KROPF.-On the 27th of April, 1898, near Needy, Oregon, Elmer, son of Pre. Daniel J. and Annie Kropf, aged 3 years and 28 days. He was sick only part of a day with what they supposed to be worm spasms. Jesus said, "Suffer little children to come unto me, and forbid them not, for of such is the king-dom of God." Funeral services were held at Needy school house by A. P. Troyer.

SENSENIG.-On June 15, 1898, In East Earl township, Lancaster Co., Pa., William, a nine weeks' old son of Isaac and Maggie Sensenig. The little one was found dead in bed. The funeral was held at Center meeting house, Bro. John Zimmerman officiating.

RANCK.-On the 31st of May, 1898, near Paradise, Lancaster Co., Pa., of appendicitis, Bro. Abram Ranck, aged 35 years, 10 months and 6 days. The death of this brother was quite a shock to his friends as he was sick less than week, during which time his sufferings were intense, but he bore them with Christian fortitude and was fully resigned to the Lord's will, expressing himself at different times that not his will, but the Lord's will be done. Shortly before he died he sang the beautiful hymn, "I'm going home to die no more," thus leaving a bright hope that he went to his eternal reward. He leaves a beloved companion and two children, six brothers, six sisters, parents and grandmother, besides a large circle of warm friends to mourn the loss of one that was near and dear to us. Deceased was a consistent member of the Mennonite Church. His remains were followed to their last resting place by a large concourse of friends and rel-atives and were lovingly laid to rest at the Strasburg meeting house. Services were conducted at the house by Bish. Isaac Eby, and at the meeting house by Elias Groff and John K. Brubaker. May God bless and comfort the bereaved family.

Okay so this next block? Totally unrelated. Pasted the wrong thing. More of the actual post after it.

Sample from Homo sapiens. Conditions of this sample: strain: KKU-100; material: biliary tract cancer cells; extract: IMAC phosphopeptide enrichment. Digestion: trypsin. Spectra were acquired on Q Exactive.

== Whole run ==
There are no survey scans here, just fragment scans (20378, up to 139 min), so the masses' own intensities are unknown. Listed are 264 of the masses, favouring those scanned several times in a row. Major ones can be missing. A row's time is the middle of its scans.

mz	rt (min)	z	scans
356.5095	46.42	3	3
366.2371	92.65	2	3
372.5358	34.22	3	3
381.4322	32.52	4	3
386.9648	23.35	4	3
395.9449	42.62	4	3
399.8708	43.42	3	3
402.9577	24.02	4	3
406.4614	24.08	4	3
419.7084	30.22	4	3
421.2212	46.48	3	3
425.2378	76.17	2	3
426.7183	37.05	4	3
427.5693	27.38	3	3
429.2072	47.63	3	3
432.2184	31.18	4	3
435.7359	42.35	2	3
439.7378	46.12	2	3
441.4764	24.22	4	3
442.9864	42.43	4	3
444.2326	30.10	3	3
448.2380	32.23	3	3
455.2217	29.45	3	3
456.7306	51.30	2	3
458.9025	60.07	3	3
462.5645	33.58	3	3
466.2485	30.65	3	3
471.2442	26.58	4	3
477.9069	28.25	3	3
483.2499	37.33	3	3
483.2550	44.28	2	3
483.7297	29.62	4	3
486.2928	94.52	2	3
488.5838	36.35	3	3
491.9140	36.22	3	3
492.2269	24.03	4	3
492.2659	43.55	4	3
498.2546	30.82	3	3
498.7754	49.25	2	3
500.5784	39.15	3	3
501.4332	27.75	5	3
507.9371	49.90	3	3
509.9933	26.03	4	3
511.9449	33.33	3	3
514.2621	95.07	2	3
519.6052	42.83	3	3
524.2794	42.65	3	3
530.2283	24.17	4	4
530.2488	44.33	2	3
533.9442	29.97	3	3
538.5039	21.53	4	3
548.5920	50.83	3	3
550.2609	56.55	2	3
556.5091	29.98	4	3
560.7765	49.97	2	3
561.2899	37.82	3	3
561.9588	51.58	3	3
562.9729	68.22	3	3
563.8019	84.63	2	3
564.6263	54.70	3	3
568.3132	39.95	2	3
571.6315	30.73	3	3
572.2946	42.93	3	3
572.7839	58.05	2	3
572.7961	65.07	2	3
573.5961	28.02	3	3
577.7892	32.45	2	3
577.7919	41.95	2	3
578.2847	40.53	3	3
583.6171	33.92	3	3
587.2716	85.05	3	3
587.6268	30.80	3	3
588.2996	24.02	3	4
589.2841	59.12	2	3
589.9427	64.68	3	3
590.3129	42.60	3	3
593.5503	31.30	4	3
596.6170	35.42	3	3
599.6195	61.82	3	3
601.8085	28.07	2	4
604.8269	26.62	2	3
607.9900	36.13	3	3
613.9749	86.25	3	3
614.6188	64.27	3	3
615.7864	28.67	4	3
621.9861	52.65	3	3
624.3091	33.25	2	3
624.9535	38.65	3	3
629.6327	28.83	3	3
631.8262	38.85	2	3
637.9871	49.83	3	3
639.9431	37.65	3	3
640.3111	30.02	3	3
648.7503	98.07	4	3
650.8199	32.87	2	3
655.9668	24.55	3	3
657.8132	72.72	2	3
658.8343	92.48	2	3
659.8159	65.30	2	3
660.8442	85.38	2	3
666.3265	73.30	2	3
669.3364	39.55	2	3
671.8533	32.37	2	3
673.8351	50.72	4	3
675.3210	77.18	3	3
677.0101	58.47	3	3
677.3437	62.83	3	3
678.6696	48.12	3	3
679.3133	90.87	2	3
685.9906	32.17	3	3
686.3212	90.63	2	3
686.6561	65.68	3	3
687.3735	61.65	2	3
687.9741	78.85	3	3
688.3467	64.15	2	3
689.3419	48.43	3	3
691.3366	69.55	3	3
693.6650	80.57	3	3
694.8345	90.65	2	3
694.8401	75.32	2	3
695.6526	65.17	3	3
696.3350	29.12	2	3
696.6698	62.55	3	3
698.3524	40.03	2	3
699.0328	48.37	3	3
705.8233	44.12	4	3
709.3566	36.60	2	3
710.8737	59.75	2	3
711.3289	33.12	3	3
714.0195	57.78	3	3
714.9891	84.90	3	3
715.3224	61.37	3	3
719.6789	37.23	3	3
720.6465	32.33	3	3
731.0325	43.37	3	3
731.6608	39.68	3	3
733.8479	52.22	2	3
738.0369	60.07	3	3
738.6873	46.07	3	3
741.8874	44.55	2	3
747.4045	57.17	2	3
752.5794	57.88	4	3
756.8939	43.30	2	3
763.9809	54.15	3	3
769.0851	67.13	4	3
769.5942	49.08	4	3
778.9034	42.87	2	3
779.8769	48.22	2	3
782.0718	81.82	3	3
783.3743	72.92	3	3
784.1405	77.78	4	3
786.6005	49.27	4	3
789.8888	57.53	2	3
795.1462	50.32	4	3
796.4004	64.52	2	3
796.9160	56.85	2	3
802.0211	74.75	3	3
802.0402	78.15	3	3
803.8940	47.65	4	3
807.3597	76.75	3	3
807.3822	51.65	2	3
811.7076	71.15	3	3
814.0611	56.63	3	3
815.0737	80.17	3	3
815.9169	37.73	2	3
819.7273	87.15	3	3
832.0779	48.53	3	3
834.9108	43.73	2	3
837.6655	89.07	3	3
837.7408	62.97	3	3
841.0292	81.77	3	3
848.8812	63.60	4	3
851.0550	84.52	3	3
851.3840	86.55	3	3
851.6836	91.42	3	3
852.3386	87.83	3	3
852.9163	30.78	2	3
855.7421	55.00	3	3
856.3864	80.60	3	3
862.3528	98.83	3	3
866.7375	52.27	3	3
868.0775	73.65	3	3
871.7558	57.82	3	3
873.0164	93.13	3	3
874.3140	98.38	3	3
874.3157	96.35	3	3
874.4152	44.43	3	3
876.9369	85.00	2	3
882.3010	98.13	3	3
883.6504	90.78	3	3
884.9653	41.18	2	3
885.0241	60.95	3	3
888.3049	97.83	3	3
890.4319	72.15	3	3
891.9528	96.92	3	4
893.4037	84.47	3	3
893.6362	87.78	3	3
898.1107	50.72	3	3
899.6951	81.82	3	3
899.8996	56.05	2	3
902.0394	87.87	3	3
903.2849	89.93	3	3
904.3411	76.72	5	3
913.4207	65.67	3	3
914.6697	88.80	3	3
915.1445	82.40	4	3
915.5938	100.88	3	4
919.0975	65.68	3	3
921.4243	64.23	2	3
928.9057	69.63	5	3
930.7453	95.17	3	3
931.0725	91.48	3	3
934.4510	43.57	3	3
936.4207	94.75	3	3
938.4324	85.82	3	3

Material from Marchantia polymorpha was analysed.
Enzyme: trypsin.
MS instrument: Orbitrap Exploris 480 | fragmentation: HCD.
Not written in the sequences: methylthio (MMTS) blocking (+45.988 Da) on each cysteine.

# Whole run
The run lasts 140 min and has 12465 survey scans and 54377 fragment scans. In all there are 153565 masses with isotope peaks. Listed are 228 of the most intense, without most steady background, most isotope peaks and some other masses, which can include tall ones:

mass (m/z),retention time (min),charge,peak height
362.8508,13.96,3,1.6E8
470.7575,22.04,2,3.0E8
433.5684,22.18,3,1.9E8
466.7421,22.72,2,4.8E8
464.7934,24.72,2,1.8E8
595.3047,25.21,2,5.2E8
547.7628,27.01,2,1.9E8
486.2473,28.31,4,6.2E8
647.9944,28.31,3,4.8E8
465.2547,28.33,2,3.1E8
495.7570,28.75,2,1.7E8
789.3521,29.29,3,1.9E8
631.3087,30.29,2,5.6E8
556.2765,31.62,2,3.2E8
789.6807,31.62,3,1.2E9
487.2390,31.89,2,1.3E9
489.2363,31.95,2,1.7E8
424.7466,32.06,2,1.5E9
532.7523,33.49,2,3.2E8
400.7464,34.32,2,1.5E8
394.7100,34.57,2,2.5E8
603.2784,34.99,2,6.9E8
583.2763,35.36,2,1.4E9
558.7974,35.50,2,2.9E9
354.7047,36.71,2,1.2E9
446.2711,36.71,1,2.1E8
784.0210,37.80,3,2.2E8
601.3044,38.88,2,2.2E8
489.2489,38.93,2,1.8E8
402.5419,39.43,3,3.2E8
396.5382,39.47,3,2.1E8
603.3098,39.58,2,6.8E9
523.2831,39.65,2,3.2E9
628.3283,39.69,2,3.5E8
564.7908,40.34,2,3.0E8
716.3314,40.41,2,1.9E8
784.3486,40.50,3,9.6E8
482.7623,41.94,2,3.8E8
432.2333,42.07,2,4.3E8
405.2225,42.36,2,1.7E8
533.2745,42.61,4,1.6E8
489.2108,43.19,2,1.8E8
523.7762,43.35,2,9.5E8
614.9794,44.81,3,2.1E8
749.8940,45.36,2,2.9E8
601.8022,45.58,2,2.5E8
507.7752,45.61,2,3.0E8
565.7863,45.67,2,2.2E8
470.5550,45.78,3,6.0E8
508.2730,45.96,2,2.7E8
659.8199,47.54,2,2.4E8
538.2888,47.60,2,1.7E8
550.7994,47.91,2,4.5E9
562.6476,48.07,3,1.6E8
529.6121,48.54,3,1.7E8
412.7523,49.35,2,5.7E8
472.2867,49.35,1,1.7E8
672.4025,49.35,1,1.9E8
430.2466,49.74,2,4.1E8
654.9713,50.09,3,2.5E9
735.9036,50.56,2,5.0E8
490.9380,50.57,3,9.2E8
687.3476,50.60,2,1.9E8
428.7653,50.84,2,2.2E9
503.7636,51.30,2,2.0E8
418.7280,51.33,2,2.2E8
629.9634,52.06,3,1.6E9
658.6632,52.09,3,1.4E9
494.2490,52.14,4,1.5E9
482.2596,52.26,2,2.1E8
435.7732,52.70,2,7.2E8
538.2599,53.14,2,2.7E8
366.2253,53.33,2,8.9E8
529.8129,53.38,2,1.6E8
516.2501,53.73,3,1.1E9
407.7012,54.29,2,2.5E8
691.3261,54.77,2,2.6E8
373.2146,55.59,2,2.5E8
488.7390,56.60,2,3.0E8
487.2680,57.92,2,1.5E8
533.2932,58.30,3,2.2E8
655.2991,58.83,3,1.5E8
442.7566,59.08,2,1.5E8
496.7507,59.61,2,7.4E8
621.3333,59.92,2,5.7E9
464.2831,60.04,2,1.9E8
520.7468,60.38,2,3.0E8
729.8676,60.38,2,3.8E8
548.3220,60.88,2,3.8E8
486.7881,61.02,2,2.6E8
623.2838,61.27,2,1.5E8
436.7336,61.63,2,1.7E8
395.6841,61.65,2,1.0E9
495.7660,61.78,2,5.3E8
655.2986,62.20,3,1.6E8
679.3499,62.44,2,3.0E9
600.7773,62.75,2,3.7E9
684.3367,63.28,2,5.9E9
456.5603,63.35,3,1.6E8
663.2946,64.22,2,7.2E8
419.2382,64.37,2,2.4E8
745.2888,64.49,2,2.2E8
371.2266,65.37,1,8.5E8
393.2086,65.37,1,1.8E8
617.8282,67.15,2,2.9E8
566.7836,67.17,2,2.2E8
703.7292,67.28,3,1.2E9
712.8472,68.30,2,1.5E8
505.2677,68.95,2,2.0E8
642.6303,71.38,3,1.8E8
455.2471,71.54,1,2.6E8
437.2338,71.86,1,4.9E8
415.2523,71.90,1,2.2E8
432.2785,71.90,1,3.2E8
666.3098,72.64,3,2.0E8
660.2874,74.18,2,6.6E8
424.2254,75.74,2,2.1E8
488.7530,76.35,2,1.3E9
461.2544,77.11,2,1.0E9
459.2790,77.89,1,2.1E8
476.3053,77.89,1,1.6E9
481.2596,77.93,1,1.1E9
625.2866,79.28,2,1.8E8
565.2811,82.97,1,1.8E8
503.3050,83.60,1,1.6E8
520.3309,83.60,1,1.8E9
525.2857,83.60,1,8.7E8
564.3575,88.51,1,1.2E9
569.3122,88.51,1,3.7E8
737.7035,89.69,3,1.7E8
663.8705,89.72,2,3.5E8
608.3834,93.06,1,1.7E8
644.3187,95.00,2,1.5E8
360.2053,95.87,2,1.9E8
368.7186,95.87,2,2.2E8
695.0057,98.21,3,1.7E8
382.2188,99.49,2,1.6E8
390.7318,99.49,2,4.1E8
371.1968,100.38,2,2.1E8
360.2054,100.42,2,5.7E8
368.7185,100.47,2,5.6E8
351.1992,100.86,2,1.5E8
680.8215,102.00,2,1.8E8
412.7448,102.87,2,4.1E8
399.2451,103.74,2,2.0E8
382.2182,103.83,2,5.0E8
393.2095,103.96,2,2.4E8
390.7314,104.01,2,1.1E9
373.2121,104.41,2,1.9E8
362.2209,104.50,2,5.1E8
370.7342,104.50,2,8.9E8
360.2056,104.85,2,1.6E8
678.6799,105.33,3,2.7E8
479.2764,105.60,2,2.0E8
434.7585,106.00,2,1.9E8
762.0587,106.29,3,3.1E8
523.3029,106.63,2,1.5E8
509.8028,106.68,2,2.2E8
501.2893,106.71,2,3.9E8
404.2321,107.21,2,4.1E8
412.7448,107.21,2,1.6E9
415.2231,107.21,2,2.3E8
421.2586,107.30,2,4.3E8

Farewell, dear wife, God has called me,
Weep not for me when I am gone;
But prepare to meet me yonder,
When the Christian's work is done.

We miss thee, husband dear,
From thy old, familiar place;
We do not hear thy footsteps near,
Nor see thy cheerful face.

We miss thee at the table,
We feel thy absence there;
And oh, what sorrow fills our heart
To see thy vacant chair.

Farewell, dear wife, and children dear;
I loved you all while I was here;
Grieve not for me, nor sorrow make,
But love each other for my sake."

BRUNNER.-In Buckingham township, Bucks Co., Pa., on March 19, 1898, Wallace, son of Bro. Harvey and Sister Hannah Brunner, aged 9 years, 10 months and 13 days. Buried on the 22d at Deep Run, Pa.

STROUSE.-On April 16, 1898, in Plumstead township, Bucks Co., Pa., of consumption, Harvey, son of Bro. Eli Strouse, aged 11 years, 2 months and 8 days. Buried at Deep Run on the 20th.

CONSTANTINE.-In Plumstead township, Bucks Co., Pa., on April 26, 1898, of typhoid fever, Catharine, wife of Philip Constantine, aged 38 years, 2 months and 7 days. Buried at Deep Run on the 30th. Preaching by Jacob Rush and John Gross. Text: Psa. 39:5.

GAYMAN. - Near Plumsteadville, Bucks Co., Pa., on May 13, 1898, Bro. Henry Gayman, aged 78 years, 2 months and 16 days. Buried on the 16th at Deep Run, Pa. Preaching at the house by Jacob Rush and Abraham Histand in English, at the meeting house by David Gehman and John Leatherman.

LANDIS.-In Bedminster township, Bucks Co., Pa., on the 21st of April, 1898, of paralysis, Bro. David Landis, aged 78 years, 9 months and 21 days. Buried at Deep Run on the 26th. Preach-ing at the house by J. Rush and John Leatherman, at the meeting house by Henry Rosenberger. Text: Psalm 1:1-4.

Transcribed by Nancy Regan, Washington.

||| UP ||| Next --> | <--Previous |

Copyright 1999 - All rights reserved - Mennonite Publishing House, Scottdale, PA
Used with permission by the Archives of the Mennonite Church, Goshen, INDIANA
Permission granted to private family researchers to use selected portions of these images to tell their family stories.
May not be mass-produced in any form for commercial purposes.